There’s more too it than sustainable travel – it’s hard work, rewarding, draining, satisfying, and exhilarating. The new feelings I discovered from bike touring down the West Coast of the US flow below.
pace – the newfound sense of it all, stripped away from the usual travel speed, we push on at a constant flow. Horses reciprocate my quizzical gaze as I approach them slowly and from strange angles. I find myself craning my neck to see into yards and discover I have time to scan them thoroughly – this raises questions that keep me pondering as I ride. It also gives time to digest.
There’s a curiosity that comes with seeing more than you usually do of someone’s life: The junk. The animals. The run down sheds. The signs of rural USA which are notable and both overt, such as the bright red placards erected in former logging towns in Washington reading, “Working forests are working families”, and discrete – long lost buildings and communities, forgotten by the state.
There is also a deep contentment that comes with the realisation that I am not fast and the acceptance that I will never be.
It’s just me and the lone apple tree whose been sitting quietly for centuries on the side of the road – what has she seen? Whose homestead was she feeding once upon a time? Slowly passing by.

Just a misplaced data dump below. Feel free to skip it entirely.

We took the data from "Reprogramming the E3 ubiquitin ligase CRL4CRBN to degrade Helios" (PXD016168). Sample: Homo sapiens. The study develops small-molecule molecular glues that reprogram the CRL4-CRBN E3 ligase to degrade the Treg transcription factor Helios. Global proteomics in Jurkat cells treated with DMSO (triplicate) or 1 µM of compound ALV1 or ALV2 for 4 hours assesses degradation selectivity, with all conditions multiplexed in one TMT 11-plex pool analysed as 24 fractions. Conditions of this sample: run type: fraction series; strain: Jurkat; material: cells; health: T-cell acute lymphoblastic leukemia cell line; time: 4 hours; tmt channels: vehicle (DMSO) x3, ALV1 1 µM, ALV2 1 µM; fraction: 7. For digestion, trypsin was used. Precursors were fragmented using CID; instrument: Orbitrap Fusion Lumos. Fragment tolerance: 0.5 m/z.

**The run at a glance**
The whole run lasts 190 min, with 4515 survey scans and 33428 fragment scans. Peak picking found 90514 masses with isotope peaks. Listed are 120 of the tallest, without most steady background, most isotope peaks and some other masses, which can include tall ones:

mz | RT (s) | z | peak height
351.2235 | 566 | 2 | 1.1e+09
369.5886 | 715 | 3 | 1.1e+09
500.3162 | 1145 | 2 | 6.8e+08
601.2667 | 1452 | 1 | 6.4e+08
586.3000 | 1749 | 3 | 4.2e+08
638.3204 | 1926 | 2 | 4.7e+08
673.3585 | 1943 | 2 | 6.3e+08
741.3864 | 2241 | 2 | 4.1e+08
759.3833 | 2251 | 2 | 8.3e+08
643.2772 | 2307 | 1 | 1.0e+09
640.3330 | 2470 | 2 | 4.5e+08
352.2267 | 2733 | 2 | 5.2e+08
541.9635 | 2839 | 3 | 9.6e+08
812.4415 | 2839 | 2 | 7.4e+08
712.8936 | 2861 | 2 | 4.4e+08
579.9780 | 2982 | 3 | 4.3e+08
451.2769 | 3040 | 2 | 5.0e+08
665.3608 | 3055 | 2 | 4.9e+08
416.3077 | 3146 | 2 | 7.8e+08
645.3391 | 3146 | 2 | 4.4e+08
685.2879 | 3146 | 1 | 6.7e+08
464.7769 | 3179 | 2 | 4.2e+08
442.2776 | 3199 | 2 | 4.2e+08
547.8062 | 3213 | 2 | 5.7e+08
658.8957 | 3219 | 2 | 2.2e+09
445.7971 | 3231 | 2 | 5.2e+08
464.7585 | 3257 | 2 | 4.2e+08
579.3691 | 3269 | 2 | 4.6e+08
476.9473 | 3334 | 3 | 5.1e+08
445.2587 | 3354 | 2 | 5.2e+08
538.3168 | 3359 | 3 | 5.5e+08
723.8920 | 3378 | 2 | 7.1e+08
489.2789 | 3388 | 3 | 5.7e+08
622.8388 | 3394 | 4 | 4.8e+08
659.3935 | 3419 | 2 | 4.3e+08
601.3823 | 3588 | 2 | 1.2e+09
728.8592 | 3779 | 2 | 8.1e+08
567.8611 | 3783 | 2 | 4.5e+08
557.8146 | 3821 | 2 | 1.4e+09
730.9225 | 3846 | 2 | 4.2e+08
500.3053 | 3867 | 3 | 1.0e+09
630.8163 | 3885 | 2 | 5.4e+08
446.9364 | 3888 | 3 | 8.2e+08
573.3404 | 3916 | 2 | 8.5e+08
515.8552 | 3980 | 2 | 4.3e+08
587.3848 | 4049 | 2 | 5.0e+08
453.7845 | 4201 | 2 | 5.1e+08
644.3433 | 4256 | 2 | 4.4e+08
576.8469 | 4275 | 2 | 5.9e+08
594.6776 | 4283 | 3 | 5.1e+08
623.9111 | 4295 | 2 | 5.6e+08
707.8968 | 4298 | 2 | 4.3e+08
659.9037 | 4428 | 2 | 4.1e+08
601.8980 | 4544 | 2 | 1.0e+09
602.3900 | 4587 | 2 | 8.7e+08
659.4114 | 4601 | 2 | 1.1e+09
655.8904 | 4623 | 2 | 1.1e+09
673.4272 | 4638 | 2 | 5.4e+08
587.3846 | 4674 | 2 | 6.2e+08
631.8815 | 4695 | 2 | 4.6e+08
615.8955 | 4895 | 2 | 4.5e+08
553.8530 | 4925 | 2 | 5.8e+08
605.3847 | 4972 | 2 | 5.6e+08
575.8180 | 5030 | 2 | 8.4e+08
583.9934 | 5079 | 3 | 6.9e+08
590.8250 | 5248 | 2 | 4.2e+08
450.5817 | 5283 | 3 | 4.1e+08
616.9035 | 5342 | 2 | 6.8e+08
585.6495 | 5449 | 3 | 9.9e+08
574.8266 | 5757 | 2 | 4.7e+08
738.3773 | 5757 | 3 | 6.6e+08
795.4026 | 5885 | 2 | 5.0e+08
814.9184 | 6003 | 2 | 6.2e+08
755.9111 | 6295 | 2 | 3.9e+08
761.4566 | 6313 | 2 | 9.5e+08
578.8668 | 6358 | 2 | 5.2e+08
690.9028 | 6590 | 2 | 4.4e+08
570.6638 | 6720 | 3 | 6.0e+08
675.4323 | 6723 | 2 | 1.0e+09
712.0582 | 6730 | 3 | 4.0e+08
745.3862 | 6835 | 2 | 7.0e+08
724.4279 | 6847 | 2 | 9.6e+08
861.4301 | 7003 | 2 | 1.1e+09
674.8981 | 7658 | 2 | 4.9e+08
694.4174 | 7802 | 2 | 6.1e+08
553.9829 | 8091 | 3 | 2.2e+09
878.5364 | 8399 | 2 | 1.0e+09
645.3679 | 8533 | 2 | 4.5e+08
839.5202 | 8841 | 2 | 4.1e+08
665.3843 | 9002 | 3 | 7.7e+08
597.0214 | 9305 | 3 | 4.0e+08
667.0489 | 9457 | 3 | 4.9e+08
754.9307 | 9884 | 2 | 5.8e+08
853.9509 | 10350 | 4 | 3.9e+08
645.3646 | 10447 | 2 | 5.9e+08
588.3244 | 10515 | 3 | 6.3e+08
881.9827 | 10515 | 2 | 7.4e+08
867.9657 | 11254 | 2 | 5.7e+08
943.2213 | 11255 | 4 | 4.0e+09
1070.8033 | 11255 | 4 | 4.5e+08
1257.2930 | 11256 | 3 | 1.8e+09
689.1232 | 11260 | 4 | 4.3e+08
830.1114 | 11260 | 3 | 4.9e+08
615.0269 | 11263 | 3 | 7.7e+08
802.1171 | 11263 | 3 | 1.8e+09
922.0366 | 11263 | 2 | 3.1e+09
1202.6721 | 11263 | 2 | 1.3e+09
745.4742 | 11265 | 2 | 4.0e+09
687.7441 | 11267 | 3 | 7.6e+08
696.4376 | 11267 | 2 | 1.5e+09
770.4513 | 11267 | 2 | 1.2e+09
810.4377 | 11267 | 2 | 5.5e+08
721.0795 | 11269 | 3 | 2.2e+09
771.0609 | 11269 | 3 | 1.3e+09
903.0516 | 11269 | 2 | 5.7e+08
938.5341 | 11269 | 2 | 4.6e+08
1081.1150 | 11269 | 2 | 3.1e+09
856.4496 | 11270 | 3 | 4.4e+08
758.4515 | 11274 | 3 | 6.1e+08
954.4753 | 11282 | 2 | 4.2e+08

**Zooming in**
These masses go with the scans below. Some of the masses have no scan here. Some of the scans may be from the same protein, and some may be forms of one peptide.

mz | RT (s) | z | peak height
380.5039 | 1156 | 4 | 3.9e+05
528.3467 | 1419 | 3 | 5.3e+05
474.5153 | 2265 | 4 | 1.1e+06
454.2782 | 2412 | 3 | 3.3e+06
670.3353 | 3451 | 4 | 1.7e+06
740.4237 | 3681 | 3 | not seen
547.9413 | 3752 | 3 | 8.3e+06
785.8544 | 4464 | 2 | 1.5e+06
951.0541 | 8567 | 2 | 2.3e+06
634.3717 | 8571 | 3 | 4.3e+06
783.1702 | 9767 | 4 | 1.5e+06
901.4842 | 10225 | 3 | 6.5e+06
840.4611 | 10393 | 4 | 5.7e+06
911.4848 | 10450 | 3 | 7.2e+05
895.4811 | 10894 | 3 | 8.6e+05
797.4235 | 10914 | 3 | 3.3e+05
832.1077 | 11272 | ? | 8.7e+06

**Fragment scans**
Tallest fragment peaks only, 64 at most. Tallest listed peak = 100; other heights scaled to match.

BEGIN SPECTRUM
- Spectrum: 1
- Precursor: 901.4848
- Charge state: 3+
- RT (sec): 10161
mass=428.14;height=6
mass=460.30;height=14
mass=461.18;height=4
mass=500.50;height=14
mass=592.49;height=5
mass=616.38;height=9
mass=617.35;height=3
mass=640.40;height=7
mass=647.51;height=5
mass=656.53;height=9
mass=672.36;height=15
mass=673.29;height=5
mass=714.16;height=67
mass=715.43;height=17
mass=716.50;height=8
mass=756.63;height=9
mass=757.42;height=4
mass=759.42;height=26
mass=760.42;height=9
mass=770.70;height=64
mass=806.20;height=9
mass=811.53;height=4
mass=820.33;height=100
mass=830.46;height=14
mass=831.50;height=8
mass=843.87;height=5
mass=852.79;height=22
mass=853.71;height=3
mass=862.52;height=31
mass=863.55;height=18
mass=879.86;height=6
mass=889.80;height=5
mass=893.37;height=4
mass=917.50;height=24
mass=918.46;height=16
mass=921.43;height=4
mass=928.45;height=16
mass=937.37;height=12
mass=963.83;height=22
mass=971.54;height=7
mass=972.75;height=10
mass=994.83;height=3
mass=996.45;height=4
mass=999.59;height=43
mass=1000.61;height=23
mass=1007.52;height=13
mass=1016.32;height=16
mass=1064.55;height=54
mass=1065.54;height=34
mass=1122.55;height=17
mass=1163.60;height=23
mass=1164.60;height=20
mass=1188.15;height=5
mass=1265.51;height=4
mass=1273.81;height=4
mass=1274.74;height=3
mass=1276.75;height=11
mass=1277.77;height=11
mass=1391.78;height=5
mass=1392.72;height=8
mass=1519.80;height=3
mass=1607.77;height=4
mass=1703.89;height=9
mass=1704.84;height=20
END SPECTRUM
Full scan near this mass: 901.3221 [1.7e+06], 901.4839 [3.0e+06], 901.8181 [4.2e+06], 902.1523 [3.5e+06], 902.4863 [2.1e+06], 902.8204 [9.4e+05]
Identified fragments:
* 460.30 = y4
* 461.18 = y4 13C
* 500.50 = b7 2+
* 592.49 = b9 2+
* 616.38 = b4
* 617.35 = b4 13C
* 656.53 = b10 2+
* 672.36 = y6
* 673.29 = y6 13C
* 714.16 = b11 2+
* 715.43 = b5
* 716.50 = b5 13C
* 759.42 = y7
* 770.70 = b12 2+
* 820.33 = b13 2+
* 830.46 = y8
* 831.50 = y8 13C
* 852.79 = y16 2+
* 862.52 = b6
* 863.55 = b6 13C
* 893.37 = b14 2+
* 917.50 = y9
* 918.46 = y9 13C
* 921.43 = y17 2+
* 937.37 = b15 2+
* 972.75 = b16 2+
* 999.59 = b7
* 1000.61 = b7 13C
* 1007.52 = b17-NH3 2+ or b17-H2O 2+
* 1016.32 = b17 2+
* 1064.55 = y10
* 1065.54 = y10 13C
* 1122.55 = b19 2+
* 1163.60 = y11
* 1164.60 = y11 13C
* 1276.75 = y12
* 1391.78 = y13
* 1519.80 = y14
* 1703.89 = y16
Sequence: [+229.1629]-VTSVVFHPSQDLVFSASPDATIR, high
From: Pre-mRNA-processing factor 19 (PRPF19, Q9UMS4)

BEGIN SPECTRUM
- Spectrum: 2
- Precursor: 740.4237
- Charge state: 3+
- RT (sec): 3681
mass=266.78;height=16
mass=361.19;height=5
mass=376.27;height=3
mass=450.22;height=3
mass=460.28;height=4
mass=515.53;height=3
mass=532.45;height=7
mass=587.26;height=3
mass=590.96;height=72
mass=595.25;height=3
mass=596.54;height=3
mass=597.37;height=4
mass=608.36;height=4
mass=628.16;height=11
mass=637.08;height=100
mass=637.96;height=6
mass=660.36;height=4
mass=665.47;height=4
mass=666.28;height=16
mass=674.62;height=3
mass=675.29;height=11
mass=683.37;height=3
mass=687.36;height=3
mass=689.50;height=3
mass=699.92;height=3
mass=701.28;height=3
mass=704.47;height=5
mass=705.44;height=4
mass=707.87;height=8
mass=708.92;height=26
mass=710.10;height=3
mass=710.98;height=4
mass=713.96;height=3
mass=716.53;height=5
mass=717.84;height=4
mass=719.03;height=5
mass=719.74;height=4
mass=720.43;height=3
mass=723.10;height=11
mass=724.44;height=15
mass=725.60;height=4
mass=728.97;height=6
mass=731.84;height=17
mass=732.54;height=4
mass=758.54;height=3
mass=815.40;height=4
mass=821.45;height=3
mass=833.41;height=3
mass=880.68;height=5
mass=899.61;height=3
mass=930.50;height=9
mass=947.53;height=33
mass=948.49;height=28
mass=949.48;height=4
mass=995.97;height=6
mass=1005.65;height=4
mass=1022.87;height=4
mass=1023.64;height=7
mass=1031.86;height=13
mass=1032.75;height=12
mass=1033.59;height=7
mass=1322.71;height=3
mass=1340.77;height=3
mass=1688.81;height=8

openness– on many levels there is openness. Vast wide spaces abound: distant horizons, barren hills, crashing Pacific coastal waves, flowing sand dunes.
I am open: My exposed raw skin soaking in dirt, bugs, wind, sun, rain, bites, cold, and heat.
And now there are no boundaries between me and you – you can talk to me if you like, for I am on a bike. There is nothing between us any more. I am open to you in more ways than you realise as we pass.
peace – defined for me at that quiet time first thing in the morning out of the tent and on the bike, where refreshing dewdrops blanket the ankles’ awake, birds chirp in the trees, and the damp fall leaves are still stuck to the ground. The roads are quiet and with no traffic we have the silence of dreams.
nostalgia –more than abandoned apple trees dropping their fruit to no hands: who is that creek named after and why? The simultaneous satisfaction and sadness I feel from seeing decrepit buildings. The wonder continues.
senses – these are overloaded. Constantly. The feeling of that wind, the noise, that pounding rain; the intense vibration beneath and around me on a highway feeling that raw rhythm as vehicles pass – a new found appreciation for what cars experience on their commute, perhaps. Battered?
Silence, in the tent at nightfall when it is all over. Exhaustion.
Hunger, the intense desire to constantly eat as I fuel my body onwards.
Smells from factories and farms: that thick scent of silage, that sweet throaty whiff of hay. Or putrid stenches of rotting road kill.
The taste of it all at the end of the day.
The constant thud of new muscles tearing and rebuilding.
That well earned hug when we finally make it – how real your body feels to me now.